When the Censorship Board plays moral guardian

When the Censorship Board plays moral guardian
By Zan Azlee

The media, or more specifically the entertainment media, plays a very important role beyond serving as a form of escapism and enjoyment. It serves as a reflection of society and, at times, becomes a tool to influence society as well.

In the past week or so, the local media has been blanketed with reports of Disney’s ‘Beauty and the Beast’ being “banned”. Well, technically it was never banned. Its release was delayed, then cuts were ordered by the Censorship Board, and Disney decided to pull it out from Malaysia.

The reason for this debacle is because there is an apparently gay character in the film by the name of Le Fou who sings a song that is suggestively gay and that he even lifts up his shirt and reveals a love bite on his body. I have not seen the film so I cannot confirm the existence of this scene.

But at the time of writing, it has been reported that the film will indeed be screened in cinemas here in Malaysia without any cuts on March 30. This has been confirmed by the country’s two largest local cinema chains, TGV and Golden Screen Cinemas.

It’s funny to see how cabinet ministers who come from the same ruling party have totally opposing views to how the Censorship Board responded to the film. It is, in fact, their party that put in place the people and the system that administers the Censorship Board.

Tourism and Culture Minister Nazri Abdul Aziz was very vocal against the Censorship Board playing moral police by seeking to ban and then censor ‘Beauty and the Beast’. He mentioned that homosexuals have been around way before the film was made.

However, Deputy Home Minister Nur Jazlan Mohamed said that the government should stand firm on its decision to have the apparent gay scene cut from the film. According to him, if Disney would not accept the decision, then the film should not be screened locally.

Nur Jazlan told the news media that the Malaysian government will not allow any films containing lesbian, gay, bisexual and transgender elements to be screened in the country because it could influence Malaysians.

And now that the Censorship Board has made a U-turn and is allowing ‘Beauty and the Beast’ to be screened in the cinemas without cuts (but with a PG13 rating), he feels that the government is succumbing to foreign commercial interests.

A reflection of ourselves

But back to my point as to the role the entertainment media plays in society. Like I said, it is not merely one that serves just escapism and enjoyment. It has a much more significant role that many people tend to overlook.

It allows society to see how it is behaving and to be able to adjust itself if it doesn’t like what it sees. People who see a reflection of themselves being portrayed in a movie or a television drama will have the opportunity to self-reflect.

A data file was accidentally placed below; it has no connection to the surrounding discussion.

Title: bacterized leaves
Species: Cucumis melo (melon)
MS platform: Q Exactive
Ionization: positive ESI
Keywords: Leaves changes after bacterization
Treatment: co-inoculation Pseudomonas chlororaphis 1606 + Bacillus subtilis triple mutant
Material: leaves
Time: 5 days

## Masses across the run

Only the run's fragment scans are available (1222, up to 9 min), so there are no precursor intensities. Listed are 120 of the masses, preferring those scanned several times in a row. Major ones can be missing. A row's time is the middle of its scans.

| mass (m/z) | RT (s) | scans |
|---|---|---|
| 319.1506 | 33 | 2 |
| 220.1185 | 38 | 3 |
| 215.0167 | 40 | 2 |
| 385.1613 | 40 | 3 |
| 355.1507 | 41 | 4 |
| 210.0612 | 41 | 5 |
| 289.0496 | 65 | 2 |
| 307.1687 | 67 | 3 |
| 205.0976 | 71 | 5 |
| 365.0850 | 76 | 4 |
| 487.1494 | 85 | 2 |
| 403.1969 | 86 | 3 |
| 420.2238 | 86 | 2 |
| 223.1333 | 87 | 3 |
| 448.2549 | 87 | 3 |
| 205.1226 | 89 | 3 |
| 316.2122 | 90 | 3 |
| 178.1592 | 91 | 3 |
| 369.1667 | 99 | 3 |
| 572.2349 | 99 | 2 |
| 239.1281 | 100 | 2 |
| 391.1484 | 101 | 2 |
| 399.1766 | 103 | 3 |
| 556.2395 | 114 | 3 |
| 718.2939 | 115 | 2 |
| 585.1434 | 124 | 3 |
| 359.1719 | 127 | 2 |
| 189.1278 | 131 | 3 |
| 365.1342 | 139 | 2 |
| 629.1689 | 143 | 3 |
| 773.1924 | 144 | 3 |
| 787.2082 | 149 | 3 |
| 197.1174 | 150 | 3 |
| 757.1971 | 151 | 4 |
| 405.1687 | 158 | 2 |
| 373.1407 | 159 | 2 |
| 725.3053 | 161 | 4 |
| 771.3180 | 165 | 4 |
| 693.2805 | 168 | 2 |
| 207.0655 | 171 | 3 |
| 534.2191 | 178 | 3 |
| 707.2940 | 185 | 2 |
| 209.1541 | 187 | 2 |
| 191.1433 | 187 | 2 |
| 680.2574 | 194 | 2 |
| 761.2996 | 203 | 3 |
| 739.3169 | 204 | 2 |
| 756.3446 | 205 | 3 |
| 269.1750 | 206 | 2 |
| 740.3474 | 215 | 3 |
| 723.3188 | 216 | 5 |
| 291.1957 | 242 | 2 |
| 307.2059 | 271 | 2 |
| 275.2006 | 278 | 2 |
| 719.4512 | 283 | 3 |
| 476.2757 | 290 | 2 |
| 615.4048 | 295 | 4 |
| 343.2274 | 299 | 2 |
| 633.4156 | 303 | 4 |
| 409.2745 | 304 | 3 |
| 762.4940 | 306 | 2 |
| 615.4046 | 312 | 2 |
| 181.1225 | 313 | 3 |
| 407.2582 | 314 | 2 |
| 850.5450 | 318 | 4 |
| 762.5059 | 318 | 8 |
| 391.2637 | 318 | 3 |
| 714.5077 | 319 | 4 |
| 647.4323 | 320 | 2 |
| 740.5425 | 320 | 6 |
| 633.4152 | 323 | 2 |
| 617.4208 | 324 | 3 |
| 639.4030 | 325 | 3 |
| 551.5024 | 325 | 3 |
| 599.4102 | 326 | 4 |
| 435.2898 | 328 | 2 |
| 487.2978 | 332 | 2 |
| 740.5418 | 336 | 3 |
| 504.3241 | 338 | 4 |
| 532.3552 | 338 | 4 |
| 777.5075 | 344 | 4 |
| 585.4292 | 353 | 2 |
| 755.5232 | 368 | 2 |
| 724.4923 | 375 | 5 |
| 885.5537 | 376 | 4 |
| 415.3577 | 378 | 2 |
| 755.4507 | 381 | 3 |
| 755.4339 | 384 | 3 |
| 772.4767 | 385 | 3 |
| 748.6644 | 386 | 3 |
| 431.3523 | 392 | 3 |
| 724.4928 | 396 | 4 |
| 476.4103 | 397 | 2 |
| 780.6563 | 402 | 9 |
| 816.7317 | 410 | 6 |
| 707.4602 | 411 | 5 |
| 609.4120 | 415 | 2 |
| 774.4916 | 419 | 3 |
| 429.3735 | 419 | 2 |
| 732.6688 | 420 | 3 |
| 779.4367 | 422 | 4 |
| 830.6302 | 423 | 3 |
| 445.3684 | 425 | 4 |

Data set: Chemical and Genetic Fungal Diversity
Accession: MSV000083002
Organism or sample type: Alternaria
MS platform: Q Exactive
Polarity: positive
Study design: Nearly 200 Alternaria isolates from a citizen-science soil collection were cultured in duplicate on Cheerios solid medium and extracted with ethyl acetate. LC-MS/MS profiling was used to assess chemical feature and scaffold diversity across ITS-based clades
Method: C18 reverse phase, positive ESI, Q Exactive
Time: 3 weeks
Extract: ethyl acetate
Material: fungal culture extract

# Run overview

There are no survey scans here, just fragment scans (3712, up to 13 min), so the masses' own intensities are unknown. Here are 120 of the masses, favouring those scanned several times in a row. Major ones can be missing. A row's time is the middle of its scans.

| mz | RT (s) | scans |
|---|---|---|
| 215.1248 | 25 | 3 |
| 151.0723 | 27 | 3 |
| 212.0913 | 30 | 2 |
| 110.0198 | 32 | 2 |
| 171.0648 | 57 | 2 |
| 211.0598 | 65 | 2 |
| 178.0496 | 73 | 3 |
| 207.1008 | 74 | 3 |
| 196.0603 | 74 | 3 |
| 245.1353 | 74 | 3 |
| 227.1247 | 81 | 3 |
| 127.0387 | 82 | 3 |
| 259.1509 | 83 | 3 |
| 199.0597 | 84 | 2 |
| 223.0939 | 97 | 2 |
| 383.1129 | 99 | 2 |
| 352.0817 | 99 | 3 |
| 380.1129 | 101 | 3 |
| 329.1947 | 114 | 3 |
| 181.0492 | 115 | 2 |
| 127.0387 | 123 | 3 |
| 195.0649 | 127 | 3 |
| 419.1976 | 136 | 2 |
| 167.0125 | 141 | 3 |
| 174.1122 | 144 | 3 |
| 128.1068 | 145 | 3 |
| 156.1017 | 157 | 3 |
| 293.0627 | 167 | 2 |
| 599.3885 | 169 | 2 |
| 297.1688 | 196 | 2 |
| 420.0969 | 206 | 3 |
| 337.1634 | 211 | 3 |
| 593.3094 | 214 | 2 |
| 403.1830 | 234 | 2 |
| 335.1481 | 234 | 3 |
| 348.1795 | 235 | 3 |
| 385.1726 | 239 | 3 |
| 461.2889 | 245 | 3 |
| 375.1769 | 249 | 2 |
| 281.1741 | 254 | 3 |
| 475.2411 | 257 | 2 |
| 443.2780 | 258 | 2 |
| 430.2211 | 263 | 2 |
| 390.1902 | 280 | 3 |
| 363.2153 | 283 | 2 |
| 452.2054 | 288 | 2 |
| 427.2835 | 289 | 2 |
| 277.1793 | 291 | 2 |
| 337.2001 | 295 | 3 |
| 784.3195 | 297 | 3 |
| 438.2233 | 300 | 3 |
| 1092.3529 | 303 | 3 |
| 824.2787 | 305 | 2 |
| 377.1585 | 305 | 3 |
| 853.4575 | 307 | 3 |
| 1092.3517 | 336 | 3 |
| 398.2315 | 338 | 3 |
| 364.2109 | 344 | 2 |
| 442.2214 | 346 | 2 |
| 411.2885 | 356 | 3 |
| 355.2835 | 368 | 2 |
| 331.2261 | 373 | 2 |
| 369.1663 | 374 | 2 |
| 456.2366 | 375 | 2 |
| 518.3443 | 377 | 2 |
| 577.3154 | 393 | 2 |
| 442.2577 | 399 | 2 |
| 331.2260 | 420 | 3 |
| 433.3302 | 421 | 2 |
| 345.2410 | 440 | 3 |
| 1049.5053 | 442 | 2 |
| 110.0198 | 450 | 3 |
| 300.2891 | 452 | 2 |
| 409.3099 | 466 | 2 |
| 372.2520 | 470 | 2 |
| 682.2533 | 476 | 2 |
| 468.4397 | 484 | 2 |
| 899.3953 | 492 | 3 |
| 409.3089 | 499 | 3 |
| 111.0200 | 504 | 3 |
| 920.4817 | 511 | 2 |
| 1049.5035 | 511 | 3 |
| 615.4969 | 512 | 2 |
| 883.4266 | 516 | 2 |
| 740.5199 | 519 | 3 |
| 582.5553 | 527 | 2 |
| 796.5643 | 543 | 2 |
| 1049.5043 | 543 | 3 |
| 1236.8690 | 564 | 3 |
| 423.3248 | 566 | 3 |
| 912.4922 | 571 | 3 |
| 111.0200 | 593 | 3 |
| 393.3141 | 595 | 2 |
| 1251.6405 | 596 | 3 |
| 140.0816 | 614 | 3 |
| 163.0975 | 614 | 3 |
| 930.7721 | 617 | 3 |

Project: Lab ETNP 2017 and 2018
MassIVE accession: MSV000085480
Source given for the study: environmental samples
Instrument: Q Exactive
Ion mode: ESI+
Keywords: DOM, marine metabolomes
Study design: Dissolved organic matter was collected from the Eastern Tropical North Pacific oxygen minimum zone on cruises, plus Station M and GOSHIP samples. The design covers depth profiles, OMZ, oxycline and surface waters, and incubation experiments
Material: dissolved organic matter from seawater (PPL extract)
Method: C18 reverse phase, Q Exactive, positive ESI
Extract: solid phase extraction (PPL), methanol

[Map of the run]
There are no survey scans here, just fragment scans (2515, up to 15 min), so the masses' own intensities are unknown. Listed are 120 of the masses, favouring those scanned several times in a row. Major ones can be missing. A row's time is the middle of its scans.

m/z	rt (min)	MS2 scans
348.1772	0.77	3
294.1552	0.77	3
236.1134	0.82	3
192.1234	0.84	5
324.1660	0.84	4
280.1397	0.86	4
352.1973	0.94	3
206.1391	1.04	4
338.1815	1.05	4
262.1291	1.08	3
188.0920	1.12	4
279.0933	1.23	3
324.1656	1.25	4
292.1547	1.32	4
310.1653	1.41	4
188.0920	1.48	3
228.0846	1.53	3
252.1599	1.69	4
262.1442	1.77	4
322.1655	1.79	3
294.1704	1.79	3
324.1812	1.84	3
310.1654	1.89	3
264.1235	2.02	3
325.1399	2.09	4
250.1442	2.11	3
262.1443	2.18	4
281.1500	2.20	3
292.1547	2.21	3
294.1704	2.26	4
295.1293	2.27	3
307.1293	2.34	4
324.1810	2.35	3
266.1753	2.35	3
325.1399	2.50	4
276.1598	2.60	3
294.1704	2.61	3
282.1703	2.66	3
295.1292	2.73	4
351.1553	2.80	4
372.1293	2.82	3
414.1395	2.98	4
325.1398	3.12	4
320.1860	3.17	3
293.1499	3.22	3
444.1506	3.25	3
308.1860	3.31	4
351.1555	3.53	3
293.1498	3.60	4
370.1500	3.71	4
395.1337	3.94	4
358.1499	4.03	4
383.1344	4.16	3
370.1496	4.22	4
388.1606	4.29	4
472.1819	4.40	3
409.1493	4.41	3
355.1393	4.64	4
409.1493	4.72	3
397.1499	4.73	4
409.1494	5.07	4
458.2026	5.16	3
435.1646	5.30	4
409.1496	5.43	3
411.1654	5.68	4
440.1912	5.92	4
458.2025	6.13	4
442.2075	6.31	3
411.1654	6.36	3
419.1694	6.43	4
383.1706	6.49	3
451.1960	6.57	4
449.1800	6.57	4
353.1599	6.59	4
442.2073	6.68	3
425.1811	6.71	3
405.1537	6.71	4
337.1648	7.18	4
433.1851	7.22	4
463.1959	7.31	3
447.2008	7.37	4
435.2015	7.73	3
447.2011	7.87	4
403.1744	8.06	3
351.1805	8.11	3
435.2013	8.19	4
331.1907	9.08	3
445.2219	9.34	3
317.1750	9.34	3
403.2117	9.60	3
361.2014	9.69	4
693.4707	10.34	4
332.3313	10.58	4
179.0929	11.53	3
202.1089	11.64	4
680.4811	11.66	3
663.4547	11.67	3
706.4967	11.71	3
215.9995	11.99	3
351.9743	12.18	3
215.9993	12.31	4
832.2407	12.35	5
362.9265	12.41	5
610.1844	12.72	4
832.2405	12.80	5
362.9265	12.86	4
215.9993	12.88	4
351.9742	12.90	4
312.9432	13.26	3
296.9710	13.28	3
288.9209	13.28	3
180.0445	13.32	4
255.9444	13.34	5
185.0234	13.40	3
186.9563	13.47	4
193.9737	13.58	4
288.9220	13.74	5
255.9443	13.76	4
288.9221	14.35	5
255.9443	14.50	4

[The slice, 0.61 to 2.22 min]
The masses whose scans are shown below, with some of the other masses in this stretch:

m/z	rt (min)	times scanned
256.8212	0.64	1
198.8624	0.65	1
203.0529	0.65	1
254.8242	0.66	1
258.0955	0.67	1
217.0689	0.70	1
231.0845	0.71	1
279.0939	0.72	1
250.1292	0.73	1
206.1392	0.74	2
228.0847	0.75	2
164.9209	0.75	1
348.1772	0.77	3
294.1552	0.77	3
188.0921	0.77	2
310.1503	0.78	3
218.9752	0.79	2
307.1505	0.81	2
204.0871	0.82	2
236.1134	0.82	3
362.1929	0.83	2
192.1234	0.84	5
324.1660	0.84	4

For example, let’s say we watch a crime drama on television where a gay individual is a victim of a violent hate crime. It would cause us to reflect on this and see the kind of wrongful prejudices that we have in our everyday lives that we need to discard.

It can also be a way to influence societal behaviour. For example, if we want to promote inclusivity and eliminate prejudices against homosexuals, we would try to portray an ideal world in a television show or even a Disney movie.

Now, whether a television show or movie succeeds in its objective of either reflecting society or influencing it, is not for the show or movie’s producers to determine. The audience would be the ones who determine that.

An intelligent audience would be able to look through the escapism to dissect the messages in the movies they watch. They will then make an interpretation as to what they have seen and draw their own conclusions.

But what if the audience isn’t ready to interpret and make their own decisions? Would that then mean that we need an authoritative body to help with the interpretation and decision-making? Which is what is really happening in Malaysia right now, isn’t it?

However, the question now is, isn’t the Malaysian audience ready and intelligent enough? How does the Censorship Board know that our society isn’t mature enough to handle a little bit of self-reflection and societal conditioning?

That’s why it is important that no authoritative body plays the role of moral guardian, because if it does, then there will only be a single interpretation. It would create a homogenous society that would be closed to anything remotely different.

Censorship should stop and society should be allowed to make their own decisions. We need to encourage open-mindedness because this will promote discourse, debate and eventually, understanding, acceptance and inclusivity.

[This article was originally written for and published at Malaysiakini.com]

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